The United States Department of Treasury has designated five additional Iranian entities for their ties to Iran’s nuclear and missile programs. The designation means that all transactions between these Iranian organizations and U.S. citizens are prohibited, and any assets the organizations may have under U.S. jurisdiction are frozen.
The five entities are the Nuclear Research Center for Agriculture and Medicine, the Esfahan Nuclear Fuel Research and Production Center, Jabber Ibn Hayan, Safety Equipment Procurement Company, and Joza Industrial Company.
Stuart Levey is the Treasury Department’s Under Secretary for Terrorism and Financial Intelligence. He said in a statement that these five entities “have been used by Iran to hide its illicit conduct and further its dangerous nuclear ambitions.” He also said that “responsible financial institutions and businesses worldwide are taking steps to avoid doing business with Iranian nuclear and missile entities as well as with front companies ... the regime uses to disguise its activities.”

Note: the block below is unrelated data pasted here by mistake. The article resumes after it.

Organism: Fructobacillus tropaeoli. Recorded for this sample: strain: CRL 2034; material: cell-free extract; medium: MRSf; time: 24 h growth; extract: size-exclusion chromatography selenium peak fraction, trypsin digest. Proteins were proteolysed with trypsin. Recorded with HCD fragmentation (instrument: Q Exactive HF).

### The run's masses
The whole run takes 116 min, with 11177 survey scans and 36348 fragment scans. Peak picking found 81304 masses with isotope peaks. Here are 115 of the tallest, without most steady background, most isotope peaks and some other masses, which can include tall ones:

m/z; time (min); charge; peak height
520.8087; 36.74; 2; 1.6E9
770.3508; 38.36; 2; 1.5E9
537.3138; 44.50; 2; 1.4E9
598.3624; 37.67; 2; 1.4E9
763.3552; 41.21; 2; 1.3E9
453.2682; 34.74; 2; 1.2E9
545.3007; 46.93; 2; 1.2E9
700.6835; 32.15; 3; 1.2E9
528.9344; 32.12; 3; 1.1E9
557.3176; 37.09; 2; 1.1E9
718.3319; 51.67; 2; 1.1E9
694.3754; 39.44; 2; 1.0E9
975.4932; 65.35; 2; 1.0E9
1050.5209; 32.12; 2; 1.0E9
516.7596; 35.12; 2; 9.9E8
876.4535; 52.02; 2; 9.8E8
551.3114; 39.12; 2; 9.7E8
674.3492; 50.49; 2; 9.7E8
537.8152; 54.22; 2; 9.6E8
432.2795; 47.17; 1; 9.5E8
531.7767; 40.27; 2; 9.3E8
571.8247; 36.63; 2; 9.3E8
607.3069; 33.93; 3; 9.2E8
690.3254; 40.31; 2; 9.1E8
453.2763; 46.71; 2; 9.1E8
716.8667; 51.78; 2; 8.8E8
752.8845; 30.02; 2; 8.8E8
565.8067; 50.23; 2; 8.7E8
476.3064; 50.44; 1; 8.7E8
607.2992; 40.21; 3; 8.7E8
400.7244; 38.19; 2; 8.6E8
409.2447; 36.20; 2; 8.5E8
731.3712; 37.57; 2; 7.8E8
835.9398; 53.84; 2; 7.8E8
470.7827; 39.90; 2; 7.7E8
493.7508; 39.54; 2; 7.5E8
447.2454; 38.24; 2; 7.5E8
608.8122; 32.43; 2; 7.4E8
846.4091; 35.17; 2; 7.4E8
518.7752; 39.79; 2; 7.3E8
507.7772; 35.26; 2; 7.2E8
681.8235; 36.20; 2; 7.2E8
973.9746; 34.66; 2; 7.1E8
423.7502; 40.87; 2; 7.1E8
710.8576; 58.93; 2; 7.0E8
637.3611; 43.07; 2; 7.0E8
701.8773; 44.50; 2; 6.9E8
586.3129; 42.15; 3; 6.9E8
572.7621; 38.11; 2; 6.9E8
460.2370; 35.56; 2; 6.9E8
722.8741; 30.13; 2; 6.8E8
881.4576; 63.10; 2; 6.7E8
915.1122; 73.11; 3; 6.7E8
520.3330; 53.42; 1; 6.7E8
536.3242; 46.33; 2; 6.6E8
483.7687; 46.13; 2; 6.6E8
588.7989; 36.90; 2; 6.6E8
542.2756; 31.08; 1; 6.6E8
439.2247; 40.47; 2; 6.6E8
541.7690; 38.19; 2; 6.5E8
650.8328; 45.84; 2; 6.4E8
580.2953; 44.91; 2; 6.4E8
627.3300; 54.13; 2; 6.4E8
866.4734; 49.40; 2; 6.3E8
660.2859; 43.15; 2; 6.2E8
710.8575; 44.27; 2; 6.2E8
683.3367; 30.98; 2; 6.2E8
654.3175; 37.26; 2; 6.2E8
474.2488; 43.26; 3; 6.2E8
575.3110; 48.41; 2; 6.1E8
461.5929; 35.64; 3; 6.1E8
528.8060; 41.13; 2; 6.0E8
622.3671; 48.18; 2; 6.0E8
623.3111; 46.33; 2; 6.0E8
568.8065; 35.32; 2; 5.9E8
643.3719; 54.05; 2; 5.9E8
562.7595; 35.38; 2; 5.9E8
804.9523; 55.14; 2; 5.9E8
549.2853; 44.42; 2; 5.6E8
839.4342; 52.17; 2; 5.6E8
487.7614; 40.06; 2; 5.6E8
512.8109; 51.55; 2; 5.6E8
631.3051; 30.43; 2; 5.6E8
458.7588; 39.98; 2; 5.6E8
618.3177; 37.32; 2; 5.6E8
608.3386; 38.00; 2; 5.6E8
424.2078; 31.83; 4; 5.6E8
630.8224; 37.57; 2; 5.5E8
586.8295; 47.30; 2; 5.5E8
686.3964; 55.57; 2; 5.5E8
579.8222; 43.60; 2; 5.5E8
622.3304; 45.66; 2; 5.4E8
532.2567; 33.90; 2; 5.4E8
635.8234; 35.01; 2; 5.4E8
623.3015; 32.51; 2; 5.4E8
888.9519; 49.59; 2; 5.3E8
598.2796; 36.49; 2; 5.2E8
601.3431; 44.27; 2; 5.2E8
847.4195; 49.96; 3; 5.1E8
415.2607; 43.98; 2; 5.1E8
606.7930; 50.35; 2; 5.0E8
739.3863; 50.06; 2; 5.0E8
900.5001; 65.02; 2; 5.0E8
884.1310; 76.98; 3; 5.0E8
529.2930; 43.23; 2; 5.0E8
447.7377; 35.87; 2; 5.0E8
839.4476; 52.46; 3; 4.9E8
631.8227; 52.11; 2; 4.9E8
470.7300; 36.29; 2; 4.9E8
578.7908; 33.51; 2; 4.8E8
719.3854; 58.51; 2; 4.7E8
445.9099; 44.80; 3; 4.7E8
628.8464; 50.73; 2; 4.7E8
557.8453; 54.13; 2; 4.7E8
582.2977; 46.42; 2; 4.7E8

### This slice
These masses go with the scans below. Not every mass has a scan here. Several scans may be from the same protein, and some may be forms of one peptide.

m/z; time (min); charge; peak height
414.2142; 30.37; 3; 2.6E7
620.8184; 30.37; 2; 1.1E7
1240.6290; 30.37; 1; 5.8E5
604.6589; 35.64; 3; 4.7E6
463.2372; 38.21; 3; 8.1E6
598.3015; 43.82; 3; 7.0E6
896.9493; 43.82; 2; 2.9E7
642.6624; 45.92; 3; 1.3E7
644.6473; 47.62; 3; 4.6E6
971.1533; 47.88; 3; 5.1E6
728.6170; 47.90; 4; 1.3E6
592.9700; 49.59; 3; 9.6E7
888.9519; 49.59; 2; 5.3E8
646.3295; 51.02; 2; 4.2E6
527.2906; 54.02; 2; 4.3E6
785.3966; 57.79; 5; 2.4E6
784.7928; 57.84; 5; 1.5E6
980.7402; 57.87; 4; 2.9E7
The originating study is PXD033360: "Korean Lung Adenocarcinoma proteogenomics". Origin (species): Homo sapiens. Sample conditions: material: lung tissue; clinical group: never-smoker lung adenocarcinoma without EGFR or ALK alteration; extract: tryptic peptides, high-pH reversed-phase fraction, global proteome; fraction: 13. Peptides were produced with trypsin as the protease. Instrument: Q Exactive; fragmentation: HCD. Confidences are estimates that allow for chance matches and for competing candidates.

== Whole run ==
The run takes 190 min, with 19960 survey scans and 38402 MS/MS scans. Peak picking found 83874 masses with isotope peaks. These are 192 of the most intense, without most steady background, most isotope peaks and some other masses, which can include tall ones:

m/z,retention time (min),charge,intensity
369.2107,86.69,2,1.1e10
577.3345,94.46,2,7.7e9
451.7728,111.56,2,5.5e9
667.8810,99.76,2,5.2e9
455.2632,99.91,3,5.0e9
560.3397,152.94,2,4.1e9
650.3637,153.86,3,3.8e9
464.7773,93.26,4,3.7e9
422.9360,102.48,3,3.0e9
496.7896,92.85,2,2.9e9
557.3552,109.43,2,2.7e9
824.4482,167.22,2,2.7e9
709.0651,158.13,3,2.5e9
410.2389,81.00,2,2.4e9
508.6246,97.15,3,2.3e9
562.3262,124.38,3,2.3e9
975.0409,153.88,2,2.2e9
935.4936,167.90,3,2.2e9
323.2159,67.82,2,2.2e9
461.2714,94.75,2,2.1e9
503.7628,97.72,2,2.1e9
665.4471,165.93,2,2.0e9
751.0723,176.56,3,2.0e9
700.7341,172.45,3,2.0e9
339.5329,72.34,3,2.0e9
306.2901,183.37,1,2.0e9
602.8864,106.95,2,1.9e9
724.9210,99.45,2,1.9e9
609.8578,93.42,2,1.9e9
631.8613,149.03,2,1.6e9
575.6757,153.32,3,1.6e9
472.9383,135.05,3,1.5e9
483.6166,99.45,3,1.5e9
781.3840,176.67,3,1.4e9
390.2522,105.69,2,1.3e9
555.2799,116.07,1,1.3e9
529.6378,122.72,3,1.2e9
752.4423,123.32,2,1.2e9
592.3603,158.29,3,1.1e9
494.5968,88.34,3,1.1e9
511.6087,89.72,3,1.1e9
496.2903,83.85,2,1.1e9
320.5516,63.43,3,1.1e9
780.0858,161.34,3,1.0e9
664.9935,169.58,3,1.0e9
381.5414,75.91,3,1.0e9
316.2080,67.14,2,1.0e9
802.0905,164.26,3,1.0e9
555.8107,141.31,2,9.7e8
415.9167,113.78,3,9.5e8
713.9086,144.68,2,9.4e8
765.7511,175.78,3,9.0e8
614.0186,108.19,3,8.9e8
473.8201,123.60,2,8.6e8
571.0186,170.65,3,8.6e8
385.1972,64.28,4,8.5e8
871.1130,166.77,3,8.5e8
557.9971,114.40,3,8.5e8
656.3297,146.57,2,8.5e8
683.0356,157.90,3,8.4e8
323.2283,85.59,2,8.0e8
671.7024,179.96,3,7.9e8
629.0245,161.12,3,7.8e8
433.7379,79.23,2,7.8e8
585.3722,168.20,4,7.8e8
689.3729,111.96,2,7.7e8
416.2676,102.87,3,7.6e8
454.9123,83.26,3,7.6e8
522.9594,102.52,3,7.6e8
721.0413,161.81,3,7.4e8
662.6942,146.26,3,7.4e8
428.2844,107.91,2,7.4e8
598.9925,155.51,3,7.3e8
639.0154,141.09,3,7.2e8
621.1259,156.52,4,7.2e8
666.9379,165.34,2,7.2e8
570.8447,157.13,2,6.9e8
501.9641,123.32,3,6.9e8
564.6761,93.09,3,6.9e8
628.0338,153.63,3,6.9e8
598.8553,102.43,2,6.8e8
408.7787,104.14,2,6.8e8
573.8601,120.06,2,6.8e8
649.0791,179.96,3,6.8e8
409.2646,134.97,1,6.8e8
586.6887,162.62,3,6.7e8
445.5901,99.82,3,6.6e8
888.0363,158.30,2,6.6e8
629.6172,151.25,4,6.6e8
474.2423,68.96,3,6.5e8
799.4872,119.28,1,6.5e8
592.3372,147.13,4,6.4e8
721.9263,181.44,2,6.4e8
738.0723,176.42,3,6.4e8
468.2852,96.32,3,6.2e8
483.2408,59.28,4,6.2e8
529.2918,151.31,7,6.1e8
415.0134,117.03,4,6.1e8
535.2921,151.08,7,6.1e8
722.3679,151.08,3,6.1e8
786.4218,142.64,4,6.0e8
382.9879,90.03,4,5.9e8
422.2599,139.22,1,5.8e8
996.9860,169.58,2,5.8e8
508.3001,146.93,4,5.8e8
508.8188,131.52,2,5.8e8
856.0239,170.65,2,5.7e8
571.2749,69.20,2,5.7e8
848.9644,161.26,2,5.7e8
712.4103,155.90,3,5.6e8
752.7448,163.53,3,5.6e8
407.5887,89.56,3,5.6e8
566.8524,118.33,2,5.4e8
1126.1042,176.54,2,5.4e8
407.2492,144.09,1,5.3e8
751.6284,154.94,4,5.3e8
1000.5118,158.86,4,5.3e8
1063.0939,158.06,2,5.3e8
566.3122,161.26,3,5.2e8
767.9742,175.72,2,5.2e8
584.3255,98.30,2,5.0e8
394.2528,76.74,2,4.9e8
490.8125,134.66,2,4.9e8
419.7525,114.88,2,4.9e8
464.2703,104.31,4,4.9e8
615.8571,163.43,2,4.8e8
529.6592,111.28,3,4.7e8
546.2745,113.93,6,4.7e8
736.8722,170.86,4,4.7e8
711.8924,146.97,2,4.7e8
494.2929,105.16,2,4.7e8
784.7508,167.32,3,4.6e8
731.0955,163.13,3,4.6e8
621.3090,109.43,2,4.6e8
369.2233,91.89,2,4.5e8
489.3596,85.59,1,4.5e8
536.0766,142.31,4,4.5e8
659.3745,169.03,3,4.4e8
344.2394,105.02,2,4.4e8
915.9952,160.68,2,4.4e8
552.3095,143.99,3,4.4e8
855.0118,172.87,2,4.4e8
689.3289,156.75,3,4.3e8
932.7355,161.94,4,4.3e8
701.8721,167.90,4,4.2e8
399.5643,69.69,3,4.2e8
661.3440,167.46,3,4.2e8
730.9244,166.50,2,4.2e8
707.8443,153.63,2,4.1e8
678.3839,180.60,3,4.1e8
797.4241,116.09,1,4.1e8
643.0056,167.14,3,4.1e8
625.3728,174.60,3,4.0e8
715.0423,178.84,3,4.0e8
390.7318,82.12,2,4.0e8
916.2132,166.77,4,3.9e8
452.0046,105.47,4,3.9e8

Earlier this month, the European Union announced expanded sanctions on Iran, after Iran failed to respond positively to a package of incentives offered it by Britain, China, France, Russia, the U.S. and Germany –- the P-5+ 1 –- if Iran suspended its nuclear activities. The EU called on member states to exercise restraint in providing financial support for trade with Iran, and it urged states to exercise vigilance regarding Iranian financial institutions. The EU also voted to allow its members to inspect Iran-bound cargo for contraband.
The list of companies that are backing away from doing business in Iran also continues to grow. Norway’s state controlled StatoilHydro has announced that it will not make any new investments in Iran and will begin reducing its involvement in the South Pars gas project. Similar decisions were made earlier by Total of France and Royal Dutch Shell.
In addition, Iran is facing the possibility of a fourth UN Security Council resolution, since the regime has not complied with Security Council requirements that it stop its uranium enrichment-related and reprocessing activities. U.S. Secretary of State Condoleezza Rice says that the UN sanctions, the additional financial measures taken by the U.S. and other countries, and the reluctance of companies to do business with Iran because of investment and reputational risk are taking a toll on Iran’s economy. “You have to hope,” said Secretary of State Rice, “that there are reasonable people in Iran who see this as not the way to run a country.”